The hearing officer entered a summary finding against Mr. Economou based upon the fact that there was no legal error on the part of the Director because the relevant evidence of the criminal conviction established his unsuitability and that there was no claim that the Director had applied the wrong legal standard in denying the issuance of a license.
Appeal from Hearing officer to Commissioner of Insurance
Massachusetts law allows an appeal to the Insurance Commissioner when a decision has been made by a deputy or other authorized official at the Division of Insurance. While authorized by G.L. c. 26, § 7, the statute only allows three days to file an appeal to the Commissioner of Insurance after a decision.
Mr. Economou filed a timely appeal to the Commissioner for reconsideration. Based upon the standard of review, however, the Commissioner does not hold a separate hearing but simply reviews the proceedings by his deputies or hearing officers similar to the way an appeals court reviews the decision of a trial court. The review simply determines whether the applicable legal standards have been applied correctly.
The Commissioner reviewed the record and the standards and reached the conclusion that the denial of Mr. Economou’s license was appropriate. The fact that Mr. Economou disputed the Director of Producer Licensing’s finding that he was not a suitable person to be licensed as a public adjuster and was not “trustworthy and competent” as required by G.L. c. 175, § 172 was not warranted.
Appeal Filed to the Worcester Superior Court
On October 15, 2013, the Commissioner affirmed the August 6, 2013 decision of the hearing officer. Under the provisions of the Administrative Procedure Act Mr. Economou could file a further appeal to a superior court within 30 days. Beating that date by 15 days, he filed an administrative appeal in Worcester Superior Court on November 1, 2013. The appeal is similar to the inter-agency appeal to the Commissioner of Insurance that Mr. Economou made under G.L. c. 26, § 7.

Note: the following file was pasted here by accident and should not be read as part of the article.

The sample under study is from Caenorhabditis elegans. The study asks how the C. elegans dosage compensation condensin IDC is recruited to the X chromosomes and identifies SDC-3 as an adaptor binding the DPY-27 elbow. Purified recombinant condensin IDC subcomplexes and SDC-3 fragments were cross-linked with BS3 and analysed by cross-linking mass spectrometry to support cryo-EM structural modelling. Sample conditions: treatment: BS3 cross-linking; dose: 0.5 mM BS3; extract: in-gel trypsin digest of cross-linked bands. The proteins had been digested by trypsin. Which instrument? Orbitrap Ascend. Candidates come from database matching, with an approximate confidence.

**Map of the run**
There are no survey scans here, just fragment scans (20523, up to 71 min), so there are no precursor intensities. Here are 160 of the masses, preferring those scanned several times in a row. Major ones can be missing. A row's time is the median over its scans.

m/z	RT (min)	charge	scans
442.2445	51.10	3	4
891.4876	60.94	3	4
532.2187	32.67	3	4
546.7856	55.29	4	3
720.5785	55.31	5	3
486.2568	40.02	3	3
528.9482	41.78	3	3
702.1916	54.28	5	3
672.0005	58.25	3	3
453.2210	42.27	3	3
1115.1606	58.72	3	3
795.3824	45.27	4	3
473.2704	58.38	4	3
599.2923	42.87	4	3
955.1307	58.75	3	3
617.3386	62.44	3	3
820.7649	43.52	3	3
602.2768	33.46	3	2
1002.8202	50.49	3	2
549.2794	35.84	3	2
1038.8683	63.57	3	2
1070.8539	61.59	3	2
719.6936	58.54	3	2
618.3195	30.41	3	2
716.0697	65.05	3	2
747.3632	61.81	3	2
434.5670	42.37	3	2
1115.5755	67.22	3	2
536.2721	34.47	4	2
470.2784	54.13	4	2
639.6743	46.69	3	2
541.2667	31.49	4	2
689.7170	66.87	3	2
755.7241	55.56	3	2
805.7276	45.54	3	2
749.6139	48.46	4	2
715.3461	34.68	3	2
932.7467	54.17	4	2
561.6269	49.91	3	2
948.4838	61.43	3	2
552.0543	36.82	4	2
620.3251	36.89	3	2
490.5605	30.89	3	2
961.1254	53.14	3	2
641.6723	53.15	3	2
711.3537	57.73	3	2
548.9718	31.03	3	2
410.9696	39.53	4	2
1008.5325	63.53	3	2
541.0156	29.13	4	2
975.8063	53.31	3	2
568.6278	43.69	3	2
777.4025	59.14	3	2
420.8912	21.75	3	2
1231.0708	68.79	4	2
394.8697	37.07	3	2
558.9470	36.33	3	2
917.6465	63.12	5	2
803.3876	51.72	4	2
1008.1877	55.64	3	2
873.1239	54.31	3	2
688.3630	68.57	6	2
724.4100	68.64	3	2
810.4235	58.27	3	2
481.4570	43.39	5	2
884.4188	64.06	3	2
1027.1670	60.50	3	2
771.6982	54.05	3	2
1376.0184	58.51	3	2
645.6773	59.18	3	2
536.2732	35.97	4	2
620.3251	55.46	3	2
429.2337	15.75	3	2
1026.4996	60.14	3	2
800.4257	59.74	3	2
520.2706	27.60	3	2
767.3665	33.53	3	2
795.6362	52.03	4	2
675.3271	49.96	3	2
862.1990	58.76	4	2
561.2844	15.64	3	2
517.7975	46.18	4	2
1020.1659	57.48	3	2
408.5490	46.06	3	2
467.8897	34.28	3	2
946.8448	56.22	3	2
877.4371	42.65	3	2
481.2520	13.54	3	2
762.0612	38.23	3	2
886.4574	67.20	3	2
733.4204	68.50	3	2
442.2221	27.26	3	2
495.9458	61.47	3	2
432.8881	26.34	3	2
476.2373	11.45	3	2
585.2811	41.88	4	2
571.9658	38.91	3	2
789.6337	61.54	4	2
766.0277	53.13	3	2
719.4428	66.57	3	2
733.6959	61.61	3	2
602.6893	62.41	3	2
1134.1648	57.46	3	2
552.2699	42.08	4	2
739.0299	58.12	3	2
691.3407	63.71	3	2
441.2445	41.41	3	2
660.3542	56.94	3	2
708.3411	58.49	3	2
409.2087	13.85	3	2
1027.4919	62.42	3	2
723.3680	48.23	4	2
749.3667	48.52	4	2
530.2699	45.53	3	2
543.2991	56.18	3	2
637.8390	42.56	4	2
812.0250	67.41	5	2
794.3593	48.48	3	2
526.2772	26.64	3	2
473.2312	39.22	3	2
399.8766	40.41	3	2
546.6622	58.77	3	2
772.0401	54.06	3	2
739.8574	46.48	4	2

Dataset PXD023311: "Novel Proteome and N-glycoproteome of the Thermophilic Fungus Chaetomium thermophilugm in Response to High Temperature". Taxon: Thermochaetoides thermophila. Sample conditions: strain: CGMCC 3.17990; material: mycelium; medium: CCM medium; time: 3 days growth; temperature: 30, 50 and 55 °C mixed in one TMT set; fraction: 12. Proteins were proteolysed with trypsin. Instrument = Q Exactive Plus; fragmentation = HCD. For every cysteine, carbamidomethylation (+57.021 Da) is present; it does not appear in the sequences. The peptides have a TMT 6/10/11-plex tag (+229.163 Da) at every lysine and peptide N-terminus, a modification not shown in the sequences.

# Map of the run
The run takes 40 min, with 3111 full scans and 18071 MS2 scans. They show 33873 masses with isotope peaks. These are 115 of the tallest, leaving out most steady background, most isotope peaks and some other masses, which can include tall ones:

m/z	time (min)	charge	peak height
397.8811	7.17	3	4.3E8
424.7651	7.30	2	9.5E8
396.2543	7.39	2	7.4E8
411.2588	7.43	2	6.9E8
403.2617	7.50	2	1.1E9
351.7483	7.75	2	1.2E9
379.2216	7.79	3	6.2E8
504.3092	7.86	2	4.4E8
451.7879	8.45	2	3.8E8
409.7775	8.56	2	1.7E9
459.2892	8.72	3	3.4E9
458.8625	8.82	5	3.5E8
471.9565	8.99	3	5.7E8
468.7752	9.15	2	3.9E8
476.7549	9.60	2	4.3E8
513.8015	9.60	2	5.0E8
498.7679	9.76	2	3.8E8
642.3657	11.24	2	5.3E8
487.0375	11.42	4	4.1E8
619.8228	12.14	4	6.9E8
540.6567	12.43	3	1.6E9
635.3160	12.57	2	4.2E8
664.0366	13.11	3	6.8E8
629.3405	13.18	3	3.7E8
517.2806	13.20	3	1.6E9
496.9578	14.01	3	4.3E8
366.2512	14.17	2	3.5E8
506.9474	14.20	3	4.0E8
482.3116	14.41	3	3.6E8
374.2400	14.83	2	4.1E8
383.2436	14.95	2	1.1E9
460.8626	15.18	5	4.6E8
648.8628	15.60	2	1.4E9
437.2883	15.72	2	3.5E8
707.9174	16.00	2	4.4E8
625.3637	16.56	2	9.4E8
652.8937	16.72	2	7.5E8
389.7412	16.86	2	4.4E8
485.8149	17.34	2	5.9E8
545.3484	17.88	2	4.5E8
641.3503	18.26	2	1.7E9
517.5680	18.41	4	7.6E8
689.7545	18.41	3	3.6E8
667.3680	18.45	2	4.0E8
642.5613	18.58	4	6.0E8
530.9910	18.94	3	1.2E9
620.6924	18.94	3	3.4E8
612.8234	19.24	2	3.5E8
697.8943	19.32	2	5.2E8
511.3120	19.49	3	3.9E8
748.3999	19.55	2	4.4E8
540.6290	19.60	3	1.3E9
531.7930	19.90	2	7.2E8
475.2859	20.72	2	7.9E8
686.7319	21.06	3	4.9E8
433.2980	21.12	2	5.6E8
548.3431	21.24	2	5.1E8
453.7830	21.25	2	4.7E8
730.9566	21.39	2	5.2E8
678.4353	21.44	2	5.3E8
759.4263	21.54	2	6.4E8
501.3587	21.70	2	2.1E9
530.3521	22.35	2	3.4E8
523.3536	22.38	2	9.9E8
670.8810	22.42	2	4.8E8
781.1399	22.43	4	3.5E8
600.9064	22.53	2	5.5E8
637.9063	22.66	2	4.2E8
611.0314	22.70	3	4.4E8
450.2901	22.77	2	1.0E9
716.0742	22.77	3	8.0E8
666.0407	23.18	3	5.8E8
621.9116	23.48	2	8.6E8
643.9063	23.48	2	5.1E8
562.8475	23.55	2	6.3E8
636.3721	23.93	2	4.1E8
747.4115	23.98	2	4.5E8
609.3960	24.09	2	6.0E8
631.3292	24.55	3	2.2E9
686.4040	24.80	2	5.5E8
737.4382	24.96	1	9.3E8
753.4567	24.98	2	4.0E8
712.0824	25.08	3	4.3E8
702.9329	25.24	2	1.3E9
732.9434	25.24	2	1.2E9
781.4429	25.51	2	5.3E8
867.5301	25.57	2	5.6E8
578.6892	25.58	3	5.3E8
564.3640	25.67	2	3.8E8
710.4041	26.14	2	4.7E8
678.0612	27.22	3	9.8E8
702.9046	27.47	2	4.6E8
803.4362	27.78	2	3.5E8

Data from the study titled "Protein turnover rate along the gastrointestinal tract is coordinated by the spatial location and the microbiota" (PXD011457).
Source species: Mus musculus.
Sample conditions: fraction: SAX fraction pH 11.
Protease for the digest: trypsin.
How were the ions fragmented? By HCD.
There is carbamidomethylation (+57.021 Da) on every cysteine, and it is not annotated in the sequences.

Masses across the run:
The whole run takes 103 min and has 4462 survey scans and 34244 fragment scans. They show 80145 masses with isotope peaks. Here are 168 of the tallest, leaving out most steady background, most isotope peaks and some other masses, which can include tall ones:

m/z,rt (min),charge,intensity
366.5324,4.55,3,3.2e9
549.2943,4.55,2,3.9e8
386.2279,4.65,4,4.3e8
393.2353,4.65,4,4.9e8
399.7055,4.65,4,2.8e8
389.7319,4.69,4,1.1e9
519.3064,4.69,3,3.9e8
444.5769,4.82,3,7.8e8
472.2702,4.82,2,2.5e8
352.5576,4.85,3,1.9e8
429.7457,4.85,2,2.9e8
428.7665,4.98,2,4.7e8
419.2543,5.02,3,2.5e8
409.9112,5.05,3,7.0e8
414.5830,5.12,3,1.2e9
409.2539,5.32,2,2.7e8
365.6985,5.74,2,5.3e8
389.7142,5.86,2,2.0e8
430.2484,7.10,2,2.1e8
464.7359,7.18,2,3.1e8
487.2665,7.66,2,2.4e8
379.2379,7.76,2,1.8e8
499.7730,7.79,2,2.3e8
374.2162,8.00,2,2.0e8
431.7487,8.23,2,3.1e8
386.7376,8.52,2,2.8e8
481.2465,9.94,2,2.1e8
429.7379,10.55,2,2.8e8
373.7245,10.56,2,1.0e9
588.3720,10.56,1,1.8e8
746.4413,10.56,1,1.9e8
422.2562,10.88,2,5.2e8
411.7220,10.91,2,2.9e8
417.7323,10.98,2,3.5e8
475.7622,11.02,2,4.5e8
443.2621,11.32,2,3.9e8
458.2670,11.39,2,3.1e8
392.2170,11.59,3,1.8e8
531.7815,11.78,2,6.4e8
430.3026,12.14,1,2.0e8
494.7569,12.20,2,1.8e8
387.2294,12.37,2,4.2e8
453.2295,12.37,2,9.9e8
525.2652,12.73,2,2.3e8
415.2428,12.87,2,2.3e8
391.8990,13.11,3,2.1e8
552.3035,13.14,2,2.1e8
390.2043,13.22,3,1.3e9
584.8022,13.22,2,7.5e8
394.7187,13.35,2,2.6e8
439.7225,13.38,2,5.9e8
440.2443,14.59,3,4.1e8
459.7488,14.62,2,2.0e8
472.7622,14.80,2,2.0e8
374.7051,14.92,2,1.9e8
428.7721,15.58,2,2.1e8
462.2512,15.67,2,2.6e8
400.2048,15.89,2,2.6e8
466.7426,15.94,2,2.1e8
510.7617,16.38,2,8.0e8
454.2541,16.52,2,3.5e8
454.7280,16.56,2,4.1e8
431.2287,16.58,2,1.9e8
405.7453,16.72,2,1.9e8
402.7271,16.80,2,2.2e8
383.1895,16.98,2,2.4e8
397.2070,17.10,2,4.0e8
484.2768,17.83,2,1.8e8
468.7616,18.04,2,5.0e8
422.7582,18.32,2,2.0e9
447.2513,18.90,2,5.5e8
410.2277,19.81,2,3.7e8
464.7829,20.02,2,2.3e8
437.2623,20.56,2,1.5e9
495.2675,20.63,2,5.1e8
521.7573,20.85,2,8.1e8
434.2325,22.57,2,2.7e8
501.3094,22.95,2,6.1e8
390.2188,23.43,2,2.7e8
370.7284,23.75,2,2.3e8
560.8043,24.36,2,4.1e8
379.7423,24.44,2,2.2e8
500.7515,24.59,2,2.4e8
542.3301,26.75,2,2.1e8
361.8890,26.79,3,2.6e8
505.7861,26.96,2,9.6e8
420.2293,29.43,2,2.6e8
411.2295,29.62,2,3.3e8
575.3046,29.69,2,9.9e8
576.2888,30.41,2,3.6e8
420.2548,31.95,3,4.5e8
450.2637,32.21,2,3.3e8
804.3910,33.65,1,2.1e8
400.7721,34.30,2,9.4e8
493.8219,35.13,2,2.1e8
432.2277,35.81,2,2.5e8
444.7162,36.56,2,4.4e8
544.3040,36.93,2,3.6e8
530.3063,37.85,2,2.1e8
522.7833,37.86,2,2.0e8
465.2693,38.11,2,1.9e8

In this case, however, the Superior Court only looks at the administrative record to determine whether that record establishes that the agency made its decision: (a) In violation of constitutional provisions; or (b) In excess of the statutory authority or jurisdiction of the agency; or (c) Based upon an error of law; or (d) Made upon unlawful procedure; or (e) Unsupported by substantial evidence; or (f) Unwarranted by facts found by the court … where the court is constitutionally required to make independent findings of fact; or (g) Arbitrary or capricious, an abuse of discretion, or otherwise not in accordance with law. See G.L. c. 30A, §14(7).
While the above grounds present a veritable laundry lists of reasons the Superior Court might use to remand or reverse the agency decision, the reality is that the Superior Court upholds most agency decisions. The legal standard the Superior Court must apply states:
“The court shall give due weight to the experience, technical competence, and specialized knowledge of the agency, as well as to the discretionary authority conferred upon it.”
As a result, unless the agency has really gone off the reservation, the statutorily required deference to the agency’s discretion and expertise carries the day for the agency on these types of administrative appeals. Based upon this record, Mr. Economou may have a very tough row to hoe to get the Superior Court to reverse the Commissioner’s decision.